- How is non-Hodgkin lymphoma treated in children?
- Surgery for non-Hodgkin lymphoma in children
- Radiation therapy for non-Hodgkin lymphoma in children
- Chemotherapy for non-Hodgkin lymphoma in children
- Monoclonal antibodies for non-Hodgkin lymphoma in children
- High-dose chemotherapy and stem cell transplant for non-Hodgkin lymphoma in children
- Clinical trials for non-Hodgkin lymphoma in children
- Complementary and alternative therapies for non-Hodgkin lymphoma in children
- Treatment of non-Hodgkin lymphoma by type and stage
- More treatment information about non-Hodgkin lymphoma in children
Treatment of non-Hodgkin lymphoma by type and stage
In general, all children with non-Hodgkin lymphoma are treated with chemotherapy, but the treatments differ depending on the type and stage of the lymphoma.
Lymphomas in children (especially Burkitt lymphomas) tend to grow very quickly and may be quite large when diagnosed, so it is important to start treatment as soon as possible. These lymphomas usually respond well to chemotherapy, which can kill large numbers of lymphoma cells in a short period of time. This can cause tumor lysis syndrome, a side effect in which the inner contents of the dead cells enter the blood and can cause problems with the kidneys and other organs. Doctors try to prevent this by making sure the child gets lots of fluids before and during treatment, and by giving certain drugs to help the body get rid of these substances.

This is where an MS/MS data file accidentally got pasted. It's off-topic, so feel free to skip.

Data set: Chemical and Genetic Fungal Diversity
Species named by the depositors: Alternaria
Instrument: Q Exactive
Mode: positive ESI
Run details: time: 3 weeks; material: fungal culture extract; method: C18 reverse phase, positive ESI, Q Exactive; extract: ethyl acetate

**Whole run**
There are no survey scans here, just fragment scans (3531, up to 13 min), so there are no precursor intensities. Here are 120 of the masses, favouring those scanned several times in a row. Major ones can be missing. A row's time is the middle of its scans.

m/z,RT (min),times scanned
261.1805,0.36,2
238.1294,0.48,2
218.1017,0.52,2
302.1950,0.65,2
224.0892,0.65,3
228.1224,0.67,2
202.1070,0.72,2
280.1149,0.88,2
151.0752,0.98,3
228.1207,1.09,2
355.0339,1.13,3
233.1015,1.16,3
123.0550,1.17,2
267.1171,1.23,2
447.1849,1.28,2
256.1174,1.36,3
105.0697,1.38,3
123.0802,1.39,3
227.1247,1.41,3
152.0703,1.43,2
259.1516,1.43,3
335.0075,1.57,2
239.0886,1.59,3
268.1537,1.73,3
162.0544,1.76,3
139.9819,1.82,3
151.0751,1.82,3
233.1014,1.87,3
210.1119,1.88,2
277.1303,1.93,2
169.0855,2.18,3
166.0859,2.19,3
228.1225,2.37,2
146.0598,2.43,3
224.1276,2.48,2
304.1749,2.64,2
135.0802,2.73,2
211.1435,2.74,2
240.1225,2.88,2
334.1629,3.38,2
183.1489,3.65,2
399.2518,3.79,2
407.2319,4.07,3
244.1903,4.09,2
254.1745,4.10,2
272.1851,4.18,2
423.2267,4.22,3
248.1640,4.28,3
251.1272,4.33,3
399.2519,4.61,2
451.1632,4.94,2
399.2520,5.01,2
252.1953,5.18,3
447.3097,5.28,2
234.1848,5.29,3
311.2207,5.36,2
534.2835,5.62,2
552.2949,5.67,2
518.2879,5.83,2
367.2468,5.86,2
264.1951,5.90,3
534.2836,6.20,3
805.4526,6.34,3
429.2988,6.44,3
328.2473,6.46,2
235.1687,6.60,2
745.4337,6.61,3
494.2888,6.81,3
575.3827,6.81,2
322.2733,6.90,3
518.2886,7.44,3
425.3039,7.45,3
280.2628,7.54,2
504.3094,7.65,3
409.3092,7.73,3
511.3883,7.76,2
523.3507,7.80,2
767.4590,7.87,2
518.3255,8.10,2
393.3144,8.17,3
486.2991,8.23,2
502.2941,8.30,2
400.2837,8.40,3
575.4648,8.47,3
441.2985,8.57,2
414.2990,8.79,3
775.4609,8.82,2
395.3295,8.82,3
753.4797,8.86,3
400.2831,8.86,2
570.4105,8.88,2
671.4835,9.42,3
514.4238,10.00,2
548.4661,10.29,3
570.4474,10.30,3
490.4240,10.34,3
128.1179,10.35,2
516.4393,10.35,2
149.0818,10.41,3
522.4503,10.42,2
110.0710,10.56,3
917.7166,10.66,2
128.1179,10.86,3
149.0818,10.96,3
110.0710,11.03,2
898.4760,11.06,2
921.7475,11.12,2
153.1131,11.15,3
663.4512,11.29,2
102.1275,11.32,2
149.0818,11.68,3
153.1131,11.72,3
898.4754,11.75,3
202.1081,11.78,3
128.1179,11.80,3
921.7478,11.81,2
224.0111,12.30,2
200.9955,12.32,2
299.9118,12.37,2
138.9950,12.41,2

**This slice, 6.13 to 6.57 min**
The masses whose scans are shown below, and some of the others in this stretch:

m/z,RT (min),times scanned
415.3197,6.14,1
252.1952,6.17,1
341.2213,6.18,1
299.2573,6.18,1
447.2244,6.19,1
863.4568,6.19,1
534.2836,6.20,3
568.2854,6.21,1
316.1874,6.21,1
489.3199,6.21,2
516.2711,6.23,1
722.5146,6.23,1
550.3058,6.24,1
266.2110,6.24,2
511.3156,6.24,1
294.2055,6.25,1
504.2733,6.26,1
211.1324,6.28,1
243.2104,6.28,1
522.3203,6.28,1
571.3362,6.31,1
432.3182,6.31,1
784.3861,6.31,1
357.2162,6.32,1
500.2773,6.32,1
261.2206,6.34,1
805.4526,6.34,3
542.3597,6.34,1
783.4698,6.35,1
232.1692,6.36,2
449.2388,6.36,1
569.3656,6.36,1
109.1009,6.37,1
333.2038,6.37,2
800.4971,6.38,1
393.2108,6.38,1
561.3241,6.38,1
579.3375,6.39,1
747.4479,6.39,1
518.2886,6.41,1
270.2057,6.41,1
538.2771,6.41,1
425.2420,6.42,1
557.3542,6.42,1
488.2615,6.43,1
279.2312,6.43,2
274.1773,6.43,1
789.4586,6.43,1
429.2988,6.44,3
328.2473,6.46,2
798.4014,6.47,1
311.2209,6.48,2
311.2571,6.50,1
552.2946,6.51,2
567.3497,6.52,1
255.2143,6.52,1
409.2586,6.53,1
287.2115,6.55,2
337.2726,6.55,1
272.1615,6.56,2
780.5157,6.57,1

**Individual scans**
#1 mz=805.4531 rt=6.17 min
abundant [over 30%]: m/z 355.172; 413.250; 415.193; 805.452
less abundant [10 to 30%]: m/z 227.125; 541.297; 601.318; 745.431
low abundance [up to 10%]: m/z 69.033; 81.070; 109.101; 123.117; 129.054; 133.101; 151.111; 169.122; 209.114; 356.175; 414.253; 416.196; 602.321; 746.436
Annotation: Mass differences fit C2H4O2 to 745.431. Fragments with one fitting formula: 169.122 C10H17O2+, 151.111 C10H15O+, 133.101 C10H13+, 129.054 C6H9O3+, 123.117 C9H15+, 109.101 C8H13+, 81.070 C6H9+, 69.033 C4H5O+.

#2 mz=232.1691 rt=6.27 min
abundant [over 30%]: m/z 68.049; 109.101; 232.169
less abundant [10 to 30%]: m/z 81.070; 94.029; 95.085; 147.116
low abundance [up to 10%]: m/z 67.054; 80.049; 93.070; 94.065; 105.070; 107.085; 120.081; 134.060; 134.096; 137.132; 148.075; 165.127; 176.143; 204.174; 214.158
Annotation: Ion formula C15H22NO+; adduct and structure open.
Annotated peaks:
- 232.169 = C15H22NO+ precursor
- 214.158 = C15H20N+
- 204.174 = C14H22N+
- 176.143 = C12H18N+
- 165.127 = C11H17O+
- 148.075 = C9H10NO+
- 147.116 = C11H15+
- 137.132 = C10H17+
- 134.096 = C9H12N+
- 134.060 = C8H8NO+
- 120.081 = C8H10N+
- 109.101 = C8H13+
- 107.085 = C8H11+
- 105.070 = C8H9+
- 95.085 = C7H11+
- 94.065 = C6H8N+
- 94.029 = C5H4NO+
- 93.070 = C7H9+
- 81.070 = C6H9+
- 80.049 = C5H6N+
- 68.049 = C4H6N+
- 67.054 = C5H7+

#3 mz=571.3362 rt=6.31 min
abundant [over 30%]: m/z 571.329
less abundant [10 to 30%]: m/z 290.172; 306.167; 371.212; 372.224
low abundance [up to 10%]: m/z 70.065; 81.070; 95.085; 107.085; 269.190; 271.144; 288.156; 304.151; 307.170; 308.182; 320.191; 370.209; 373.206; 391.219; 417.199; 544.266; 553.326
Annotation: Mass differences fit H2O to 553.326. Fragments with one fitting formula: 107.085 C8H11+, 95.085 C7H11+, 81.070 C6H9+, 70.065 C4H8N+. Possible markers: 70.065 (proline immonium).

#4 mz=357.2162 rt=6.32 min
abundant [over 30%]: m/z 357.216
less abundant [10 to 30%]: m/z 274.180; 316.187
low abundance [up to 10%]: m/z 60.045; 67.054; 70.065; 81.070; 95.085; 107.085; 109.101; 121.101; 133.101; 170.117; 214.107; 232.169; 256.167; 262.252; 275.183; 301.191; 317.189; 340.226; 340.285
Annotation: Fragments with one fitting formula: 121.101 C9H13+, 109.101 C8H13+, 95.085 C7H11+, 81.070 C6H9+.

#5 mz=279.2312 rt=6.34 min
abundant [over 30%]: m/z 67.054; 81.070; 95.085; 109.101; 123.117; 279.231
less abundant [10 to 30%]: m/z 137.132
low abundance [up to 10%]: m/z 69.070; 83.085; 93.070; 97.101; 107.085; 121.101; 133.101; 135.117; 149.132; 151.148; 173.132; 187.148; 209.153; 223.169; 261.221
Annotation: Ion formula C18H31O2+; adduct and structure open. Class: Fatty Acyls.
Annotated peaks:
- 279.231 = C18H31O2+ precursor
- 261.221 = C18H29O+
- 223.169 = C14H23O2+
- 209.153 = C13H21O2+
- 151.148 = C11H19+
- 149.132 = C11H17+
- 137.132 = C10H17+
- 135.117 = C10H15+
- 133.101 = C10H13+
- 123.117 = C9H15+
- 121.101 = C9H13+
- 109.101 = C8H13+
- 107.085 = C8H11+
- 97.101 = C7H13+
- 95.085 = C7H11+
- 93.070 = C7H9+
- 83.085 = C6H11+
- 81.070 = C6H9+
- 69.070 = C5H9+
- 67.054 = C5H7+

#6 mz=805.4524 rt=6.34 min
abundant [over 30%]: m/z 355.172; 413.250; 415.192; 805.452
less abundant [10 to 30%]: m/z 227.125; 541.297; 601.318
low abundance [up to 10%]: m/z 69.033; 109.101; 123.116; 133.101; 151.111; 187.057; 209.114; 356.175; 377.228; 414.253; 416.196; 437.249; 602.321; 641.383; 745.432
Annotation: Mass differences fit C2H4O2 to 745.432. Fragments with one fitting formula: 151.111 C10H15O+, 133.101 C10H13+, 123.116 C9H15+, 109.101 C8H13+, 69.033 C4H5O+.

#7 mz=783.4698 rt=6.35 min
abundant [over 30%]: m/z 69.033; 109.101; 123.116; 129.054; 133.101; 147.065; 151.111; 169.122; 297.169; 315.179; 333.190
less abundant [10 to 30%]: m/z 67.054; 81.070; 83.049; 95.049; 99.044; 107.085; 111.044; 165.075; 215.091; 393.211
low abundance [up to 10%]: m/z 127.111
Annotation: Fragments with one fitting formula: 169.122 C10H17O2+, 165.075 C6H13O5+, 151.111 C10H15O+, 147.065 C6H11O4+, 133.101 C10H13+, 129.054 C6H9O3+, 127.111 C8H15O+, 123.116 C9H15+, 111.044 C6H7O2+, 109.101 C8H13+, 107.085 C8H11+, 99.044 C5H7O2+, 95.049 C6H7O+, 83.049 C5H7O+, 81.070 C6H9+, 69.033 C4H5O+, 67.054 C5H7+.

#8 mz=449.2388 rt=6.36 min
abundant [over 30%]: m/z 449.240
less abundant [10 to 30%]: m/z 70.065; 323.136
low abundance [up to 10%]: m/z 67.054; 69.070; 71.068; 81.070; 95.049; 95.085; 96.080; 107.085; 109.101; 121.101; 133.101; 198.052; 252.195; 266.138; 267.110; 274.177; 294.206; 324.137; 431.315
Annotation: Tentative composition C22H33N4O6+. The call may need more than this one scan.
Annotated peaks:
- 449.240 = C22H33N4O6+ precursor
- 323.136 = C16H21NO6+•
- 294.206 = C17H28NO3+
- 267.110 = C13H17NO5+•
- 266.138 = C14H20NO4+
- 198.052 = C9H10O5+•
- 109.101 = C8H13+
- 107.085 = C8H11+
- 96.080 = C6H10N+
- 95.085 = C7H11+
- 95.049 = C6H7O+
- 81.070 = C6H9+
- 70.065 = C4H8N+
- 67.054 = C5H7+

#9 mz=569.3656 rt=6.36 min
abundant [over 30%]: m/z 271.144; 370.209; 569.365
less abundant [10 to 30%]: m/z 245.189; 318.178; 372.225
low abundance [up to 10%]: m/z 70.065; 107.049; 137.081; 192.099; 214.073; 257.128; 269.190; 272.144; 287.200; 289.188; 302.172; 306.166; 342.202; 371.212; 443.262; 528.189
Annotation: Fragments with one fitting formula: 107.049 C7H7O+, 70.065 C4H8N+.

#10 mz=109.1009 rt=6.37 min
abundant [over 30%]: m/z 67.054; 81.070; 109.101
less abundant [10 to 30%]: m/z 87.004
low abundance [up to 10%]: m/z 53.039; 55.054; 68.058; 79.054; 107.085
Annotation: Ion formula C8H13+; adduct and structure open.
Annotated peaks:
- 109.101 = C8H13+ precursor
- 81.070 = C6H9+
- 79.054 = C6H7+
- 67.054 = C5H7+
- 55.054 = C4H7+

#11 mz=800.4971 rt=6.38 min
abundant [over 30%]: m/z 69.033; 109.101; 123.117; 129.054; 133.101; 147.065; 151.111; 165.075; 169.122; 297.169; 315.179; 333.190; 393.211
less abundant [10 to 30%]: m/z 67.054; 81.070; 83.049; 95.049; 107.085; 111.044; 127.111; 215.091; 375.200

Even children with early stage (stage I or II) lymphomas are assumed to have more widespread disease than might be visible with imaging tests. Because of this, local treatments such as surgery or radiation therapy alone are very unlikely to cure them. Therefore, chemotherapy is an important part of treatment for all children.
Treatment of lymphoblastic lymphoma
Stages I and II: Treatment is with chemotherapy that combines several drugs. For example, doctors may use combinations such as CHOP (cyclophosphamide, doxorubicin, vincristine and prednisone) or COMP (cyclophosphamide, vincristine, methotrexate, and prednisone) for a few months, followed by less intense treatment with methotrexate and 6-mercaptopurine in pill form for several months. Many doctors now feel that combinations containing even more drugs, similar to the treatment of acute lymphoblastic leukemias, might be more successful. For example, a combination called the BFM regimen uses 8 drugs for the first 2 months followed by less intense treatment with methotrexate and 6-mercaptopurine in pill form for a total of about 2 years.